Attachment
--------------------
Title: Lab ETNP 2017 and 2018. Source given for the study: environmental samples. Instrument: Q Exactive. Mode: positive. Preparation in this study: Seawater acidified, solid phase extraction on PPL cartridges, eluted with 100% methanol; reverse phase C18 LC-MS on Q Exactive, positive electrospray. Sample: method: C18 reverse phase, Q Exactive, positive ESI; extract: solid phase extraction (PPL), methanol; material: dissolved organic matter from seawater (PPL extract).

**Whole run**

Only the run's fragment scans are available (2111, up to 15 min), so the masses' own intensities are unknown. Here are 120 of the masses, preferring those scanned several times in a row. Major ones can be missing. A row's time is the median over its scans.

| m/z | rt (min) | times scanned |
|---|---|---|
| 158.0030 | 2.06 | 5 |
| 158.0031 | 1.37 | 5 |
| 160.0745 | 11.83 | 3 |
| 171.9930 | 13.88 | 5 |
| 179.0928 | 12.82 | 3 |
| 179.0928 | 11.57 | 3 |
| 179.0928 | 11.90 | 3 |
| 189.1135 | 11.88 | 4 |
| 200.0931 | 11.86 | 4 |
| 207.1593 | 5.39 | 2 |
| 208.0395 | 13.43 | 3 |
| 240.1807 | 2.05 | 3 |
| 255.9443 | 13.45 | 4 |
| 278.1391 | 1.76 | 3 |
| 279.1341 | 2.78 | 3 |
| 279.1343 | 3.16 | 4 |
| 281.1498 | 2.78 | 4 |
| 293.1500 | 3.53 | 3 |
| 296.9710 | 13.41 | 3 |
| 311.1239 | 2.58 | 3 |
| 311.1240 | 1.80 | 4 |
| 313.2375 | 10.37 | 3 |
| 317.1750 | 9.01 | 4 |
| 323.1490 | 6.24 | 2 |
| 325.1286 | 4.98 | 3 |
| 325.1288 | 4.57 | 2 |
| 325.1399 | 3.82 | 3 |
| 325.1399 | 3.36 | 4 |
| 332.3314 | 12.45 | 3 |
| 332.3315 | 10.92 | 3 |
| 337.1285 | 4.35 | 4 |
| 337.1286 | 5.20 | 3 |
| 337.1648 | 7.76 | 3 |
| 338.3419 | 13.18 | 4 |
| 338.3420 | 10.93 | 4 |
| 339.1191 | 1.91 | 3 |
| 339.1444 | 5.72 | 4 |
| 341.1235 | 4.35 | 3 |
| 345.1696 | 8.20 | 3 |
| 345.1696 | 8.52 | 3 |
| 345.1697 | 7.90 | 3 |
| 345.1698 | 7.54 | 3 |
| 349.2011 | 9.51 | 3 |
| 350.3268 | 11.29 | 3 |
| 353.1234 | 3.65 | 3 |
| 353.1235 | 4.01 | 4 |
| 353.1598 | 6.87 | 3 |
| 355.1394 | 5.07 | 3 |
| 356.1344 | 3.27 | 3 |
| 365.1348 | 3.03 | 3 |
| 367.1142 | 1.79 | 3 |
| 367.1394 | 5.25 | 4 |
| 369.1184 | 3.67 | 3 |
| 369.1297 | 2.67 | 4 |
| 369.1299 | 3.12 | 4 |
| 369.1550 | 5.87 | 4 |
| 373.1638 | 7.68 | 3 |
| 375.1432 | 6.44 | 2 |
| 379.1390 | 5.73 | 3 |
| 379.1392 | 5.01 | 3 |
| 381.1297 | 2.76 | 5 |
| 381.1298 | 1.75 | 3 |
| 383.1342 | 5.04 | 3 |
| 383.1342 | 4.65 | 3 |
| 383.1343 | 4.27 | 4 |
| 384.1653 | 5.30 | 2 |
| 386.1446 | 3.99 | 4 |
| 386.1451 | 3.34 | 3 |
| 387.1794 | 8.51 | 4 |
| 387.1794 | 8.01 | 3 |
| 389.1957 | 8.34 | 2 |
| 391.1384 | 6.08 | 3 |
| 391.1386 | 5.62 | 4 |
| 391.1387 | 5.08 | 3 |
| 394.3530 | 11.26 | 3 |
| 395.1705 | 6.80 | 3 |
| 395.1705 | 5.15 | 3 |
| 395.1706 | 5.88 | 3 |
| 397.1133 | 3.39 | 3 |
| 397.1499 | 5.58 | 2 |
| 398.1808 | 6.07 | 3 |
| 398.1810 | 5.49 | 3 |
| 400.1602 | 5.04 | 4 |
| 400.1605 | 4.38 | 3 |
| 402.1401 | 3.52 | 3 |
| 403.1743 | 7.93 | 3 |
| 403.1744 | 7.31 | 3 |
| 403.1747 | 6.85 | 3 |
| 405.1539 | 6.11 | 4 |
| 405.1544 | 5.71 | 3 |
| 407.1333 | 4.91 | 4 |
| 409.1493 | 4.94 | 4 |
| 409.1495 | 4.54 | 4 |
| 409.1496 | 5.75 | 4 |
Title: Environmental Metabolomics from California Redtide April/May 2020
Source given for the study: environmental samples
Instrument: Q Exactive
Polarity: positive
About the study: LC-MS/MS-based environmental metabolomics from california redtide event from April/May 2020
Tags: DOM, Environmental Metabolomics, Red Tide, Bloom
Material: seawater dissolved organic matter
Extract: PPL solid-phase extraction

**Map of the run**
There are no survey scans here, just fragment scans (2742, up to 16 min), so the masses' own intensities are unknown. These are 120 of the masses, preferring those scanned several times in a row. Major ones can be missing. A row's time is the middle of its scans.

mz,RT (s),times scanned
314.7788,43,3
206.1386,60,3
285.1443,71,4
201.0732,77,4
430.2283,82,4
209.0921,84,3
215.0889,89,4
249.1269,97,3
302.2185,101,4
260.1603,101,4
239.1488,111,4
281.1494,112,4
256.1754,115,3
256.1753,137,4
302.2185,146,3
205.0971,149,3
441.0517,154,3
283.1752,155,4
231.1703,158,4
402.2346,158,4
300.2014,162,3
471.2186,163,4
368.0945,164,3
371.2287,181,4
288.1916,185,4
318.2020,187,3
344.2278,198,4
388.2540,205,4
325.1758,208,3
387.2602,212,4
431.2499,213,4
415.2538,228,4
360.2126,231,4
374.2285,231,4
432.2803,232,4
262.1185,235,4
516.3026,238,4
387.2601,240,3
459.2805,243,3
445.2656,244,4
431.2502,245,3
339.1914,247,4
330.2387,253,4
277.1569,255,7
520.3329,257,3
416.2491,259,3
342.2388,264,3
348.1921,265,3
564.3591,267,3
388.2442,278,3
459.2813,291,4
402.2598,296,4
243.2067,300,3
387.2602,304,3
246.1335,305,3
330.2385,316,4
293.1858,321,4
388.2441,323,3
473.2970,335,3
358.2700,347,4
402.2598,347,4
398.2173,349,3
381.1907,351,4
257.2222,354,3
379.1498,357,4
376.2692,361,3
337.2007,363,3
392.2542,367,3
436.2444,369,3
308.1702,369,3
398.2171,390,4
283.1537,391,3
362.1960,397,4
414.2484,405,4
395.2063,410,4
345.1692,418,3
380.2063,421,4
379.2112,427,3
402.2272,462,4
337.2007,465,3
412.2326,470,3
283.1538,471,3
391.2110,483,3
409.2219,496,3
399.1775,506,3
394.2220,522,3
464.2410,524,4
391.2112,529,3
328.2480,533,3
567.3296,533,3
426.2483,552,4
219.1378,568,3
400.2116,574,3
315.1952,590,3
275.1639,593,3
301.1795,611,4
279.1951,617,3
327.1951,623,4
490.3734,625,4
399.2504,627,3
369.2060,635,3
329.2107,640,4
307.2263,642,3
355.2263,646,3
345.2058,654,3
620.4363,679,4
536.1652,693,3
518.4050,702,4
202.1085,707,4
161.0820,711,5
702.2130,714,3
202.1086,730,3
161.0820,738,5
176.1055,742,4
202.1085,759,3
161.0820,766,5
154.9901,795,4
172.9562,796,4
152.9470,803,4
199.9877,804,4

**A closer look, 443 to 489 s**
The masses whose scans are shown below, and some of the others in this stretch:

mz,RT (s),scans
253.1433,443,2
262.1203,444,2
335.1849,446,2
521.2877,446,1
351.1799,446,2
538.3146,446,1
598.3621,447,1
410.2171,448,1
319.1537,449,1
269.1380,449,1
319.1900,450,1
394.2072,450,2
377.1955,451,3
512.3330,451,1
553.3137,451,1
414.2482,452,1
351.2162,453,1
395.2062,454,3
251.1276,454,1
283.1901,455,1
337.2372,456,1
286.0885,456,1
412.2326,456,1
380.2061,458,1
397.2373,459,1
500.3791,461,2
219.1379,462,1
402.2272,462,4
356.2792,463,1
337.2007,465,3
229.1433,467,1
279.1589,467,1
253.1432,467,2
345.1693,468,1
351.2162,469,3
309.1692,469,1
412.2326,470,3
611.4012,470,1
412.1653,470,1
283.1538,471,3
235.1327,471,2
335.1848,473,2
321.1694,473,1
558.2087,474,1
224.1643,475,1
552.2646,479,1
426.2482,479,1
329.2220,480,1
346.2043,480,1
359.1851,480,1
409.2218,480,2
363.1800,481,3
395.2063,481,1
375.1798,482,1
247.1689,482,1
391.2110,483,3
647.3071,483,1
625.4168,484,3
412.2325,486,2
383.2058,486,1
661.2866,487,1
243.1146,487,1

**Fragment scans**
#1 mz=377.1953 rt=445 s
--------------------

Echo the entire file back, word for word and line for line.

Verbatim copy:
Title: Lab ETNP 2017 and 2018. Source given for the study: environmental samples. Instrument: Q Exactive. Mode: positive. Preparation in this study: Seawater acidified, solid phase extraction on PPL cartridges, eluted with 100% methanol; reverse phase C18 LC-MS on Q Exactive, positive electrospray. Sample: method: C18 reverse phase, Q Exactive, positive ESI; extract: solid phase extraction (PPL), methanol; material: dissolved organic matter from seawater (PPL extract).

**Whole run**

Only the run's fragment scans are available (2111, up to 15 min), so the masses' own intensities are unknown. Here are 120 of the masses, preferring those scanned several times in a row. Major ones can be missing. A row's time is the median over its scans.

| m/z | rt (min) | times scanned |
|---|---|---|
| 158.0030 | 2.06 | 5 |
| 158.0031 | 1.37 | 5 |
| 160.0745 | 11.83 | 3 |
| 171.9930 | 13.88 | 5 |
| 179.0928 | 12.82 | 3 |
| 179.0928 | 11.57 | 3 |
| 179.0928 | 11.90 | 3 |
| 189.1135 | 11.88 | 4 |
| 200.0931 | 11.86 | 4 |
| 207.1593 | 5.39 | 2 |
| 208.0395 | 13.43 | 3 |
| 240.1807 | 2.05 | 3 |
| 255.9443 | 13.45 | 4 |
| 278.1391 | 1.76 | 3 |
| 279.1341 | 2.78 | 3 |
| 279.1343 | 3.16 | 4 |
| 281.1498 | 2.78 | 4 |
| 293.1500 | 3.53 | 3 |
| 296.9710 | 13.41 | 3 |
| 311.1239 | 2.58 | 3 |
| 311.1240 | 1.80 | 4 |
| 313.2375 | 10.37 | 3 |
| 317.1750 | 9.01 | 4 |
| 323.1490 | 6.24 | 2 |
| 325.1286 | 4.98 | 3 |
| 325.1288 | 4.57 | 2 |
| 325.1399 | 3.82 | 3 |
| 325.1399 | 3.36 | 4 |
| 332.3314 | 12.45 | 3 |
| 332.3315 | 10.92 | 3 |
| 337.1285 | 4.35 | 4 |
| 337.1286 | 5.20 | 3 |
| 337.1648 | 7.76 | 3 |
| 338.3419 | 13.18 | 4 |
| 338.3420 | 10.93 | 4 |
| 339.1191 | 1.91 | 3 |
| 339.1444 | 5.72 | 4 |
| 341.1235 | 4.35 | 3 |
| 345.1696 | 8.20 | 3 |
| 345.1696 | 8.52 | 3 |
| 345.1697 | 7.90 | 3 |
| 345.1698 | 7.54 | 3 |
| 349.2011 | 9.51 | 3 |
| 350.3268 | 11.29 | 3 |
| 353.1234 | 3.65 | 3 |
| 353.1235 | 4.01 | 4 |
| 353.1598 | 6.87 | 3 |
| 355.1394 | 5.07 | 3 |
| 356.1344 | 3.27 | 3 |
| 365.1348 | 3.03 | 3 |
| 367.1142 | 1.79 | 3 |
| 367.1394 | 5.25 | 4 |
| 369.1184 | 3.67 | 3 |
| 369.1297 | 2.67 | 4 |
| 369.1299 | 3.12 | 4 |
| 369.1550 | 5.87 | 4 |
| 373.1638 | 7.68 | 3 |
| 375.1432 | 6.44 | 2 |
| 379.1390 | 5.73 | 3 |
| 379.1392 | 5.01 | 3 |
| 381.1297 | 2.76 | 5 |
| 381.1298 | 1.75 | 3 |
| 383.1342 | 5.04 | 3 |
| 383.1342 | 4.65 | 3 |
| 383.1343 | 4.27 | 4 |
| 384.1653 | 5.30 | 2 |
| 386.1446 | 3.99 | 4 |
| 386.1451 | 3.34 | 3 |
| 387.1794 | 8.51 | 4 |
| 387.1794 | 8.01 | 3 |
| 389.1957 | 8.34 | 2 |
| 391.1384 | 6.08 | 3 |
| 391.1386 | 5.62 | 4 |
| 391.1387 | 5.08 | 3 |
| 394.3530 | 11.26 | 3 |
| 395.1705 | 6.80 | 3 |
| 395.1705 | 5.15 | 3 |
| 395.1706 | 5.88 | 3 |
| 397.1133 | 3.39 | 3 |
| 397.1499 | 5.58 | 2 |
| 398.1808 | 6.07 | 3 |
| 398.1810 | 5.49 | 3 |
| 400.1602 | 5.04 | 4 |
| 400.1605 | 4.38 | 3 |
| 402.1401 | 3.52 | 3 |
| 403.1743 | 7.93 | 3 |
| 403.1744 | 7.31 | 3 |
| 403.1747 | 6.85 | 3 |
| 405.1539 | 6.11 | 4 |
| 405.1544 | 5.71 | 3 |
| 407.1333 | 4.91 | 4 |
| 409.1493 | 4.94 | 4 |
| 409.1495 | 4.54 | 4 |
| 409.1496 | 5.75 | 4 |
Title: Environmental Metabolomics from California Redtide April/May 2020
Source given for the study: environmental samples
Instrument: Q Exactive
Polarity: positive
About the study: LC-MS/MS-based environmental metabolomics from california redtide event from April/May 2020
Tags: DOM, Environmental Metabolomics, Red Tide, Bloom
Material: seawater dissolved organic matter
Extract: PPL solid-phase extraction

**Map of the run**
There are no survey scans here, just fragment scans (2742, up to 16 min), so the masses' own intensities are unknown. These are 120 of the masses, preferring those scanned several times in a row. Major ones can be missing. A row's time is the middle of its scans.

mz,RT (s),times scanned
314.7788,43,3
206.1386,60,3
285.1443,71,4
201.0732,77,4
430.2283,82,4
209.0921,84,3
215.0889,89,4
249.1269,97,3
302.2185,101,4
260.1603,101,4
239.1488,111,4
281.1494,112,4
256.1754,115,3
256.1753,137,4
302.2185,146,3
205.0971,149,3
441.0517,154,3
283.1752,155,4
231.1703,158,4
402.2346,158,4
300.2014,162,3
471.2186,163,4
368.0945,164,3
371.2287,181,4
288.1916,185,4
318.2020,187,3
344.2278,198,4
388.2540,205,4
325.1758,208,3
387.2602,212,4
431.2499,213,4
415.2538,228,4
360.2126,231,4
374.2285,231,4
432.2803,232,4
262.1185,235,4
516.3026,238,4
387.2601,240,3
459.2805,243,3
445.2656,244,4
431.2502,245,3
339.1914,247,4
330.2387,253,4
277.1569,255,7
520.3329,257,3
416.2491,259,3
342.2388,264,3
348.1921,265,3
564.3591,267,3
388.2442,278,3
459.2813,291,4
402.2598,296,4
243.2067,300,3
387.2602,304,3
246.1335,305,3
330.2385,316,4
293.1858,321,4
388.2441,323,3
473.2970,335,3
358.2700,347,4
402.2598,347,4
398.2173,349,3
381.1907,351,4
257.2222,354,3
379.1498,357,4
376.2692,361,3
337.2007,363,3
392.2542,367,3
436.2444,369,3
308.1702,369,3
398.2171,390,4
283.1537,391,3
362.1960,397,4
414.2484,405,4
395.2063,410,4
345.1692,418,3
380.2063,421,4
379.2112,427,3
402.2272,462,4
337.2007,465,3
412.2326,470,3
283.1538,471,3
391.2110,483,3
409.2219,496,3
399.1775,506,3
394.2220,522,3
464.2410,524,4
391.2112,529,3
328.2480,533,3
567.3296,533,3
426.2483,552,4
219.1378,568,3
400.2116,574,3
315.1952,590,3
275.1639,593,3
301.1795,611,4
279.1951,617,3
327.1951,623,4
490.3734,625,4
399.2504,627,3
369.2060,635,3
329.2107,640,4
307.2263,642,3
355.2263,646,3
345.2058,654,3
620.4363,679,4
536.1652,693,3
518.4050,702,4
202.1085,707,4
161.0820,711,5
702.2130,714,3
202.1086,730,3
161.0820,738,5
176.1055,742,4
202.1085,759,3
161.0820,766,5
154.9901,795,4
172.9562,796,4
152.9470,803,4
199.9877,804,4

**A closer look, 443 to 489 s**
The masses whose scans are shown below, and some of the others in this stretch:

mz,RT (s),scans
253.1433,443,2
262.1203,444,2
335.1849,446,2
521.2877,446,1
351.1799,446,2
538.3146,446,1
598.3621,447,1
410.2171,448,1
319.1537,449,1
269.1380,449,1
319.1900,450,1
394.2072,450,2
377.1955,451,3
512.3330,451,1
553.3137,451,1
414.2482,452,1
351.2162,453,1
395.2062,454,3
251.1276,454,1
283.1901,455,1
337.2372,456,1
286.0885,456,1
412.2326,456,1
380.2061,458,1
397.2373,459,1
500.3791,461,2
219.1379,462,1
402.2272,462,4
356.2792,463,1
337.2007,465,3
229.1433,467,1
279.1589,467,1
253.1432,467,2
345.1693,468,1
351.2162,469,3
309.1692,469,1
412.2326,470,3
611.4012,470,1
412.1653,470,1
283.1538,471,3
235.1327,471,2
335.1848,473,2
321.1694,473,1
558.2087,474,1
224.1643,475,1
552.2646,479,1
426.2482,479,1
329.2220,480,1
346.2043,480,1
359.1851,480,1
409.2218,480,2
363.1800,481,3
395.2063,481,1
375.1798,482,1
247.1689,482,1
391.2110,483,3
647.3071,483,1
625.4168,484,3
412.2325,486,2
383.2058,486,1
661.2866,487,1
243.1146,487,1

**Fragment scans**
#1 mz=377.1953 rt=445 s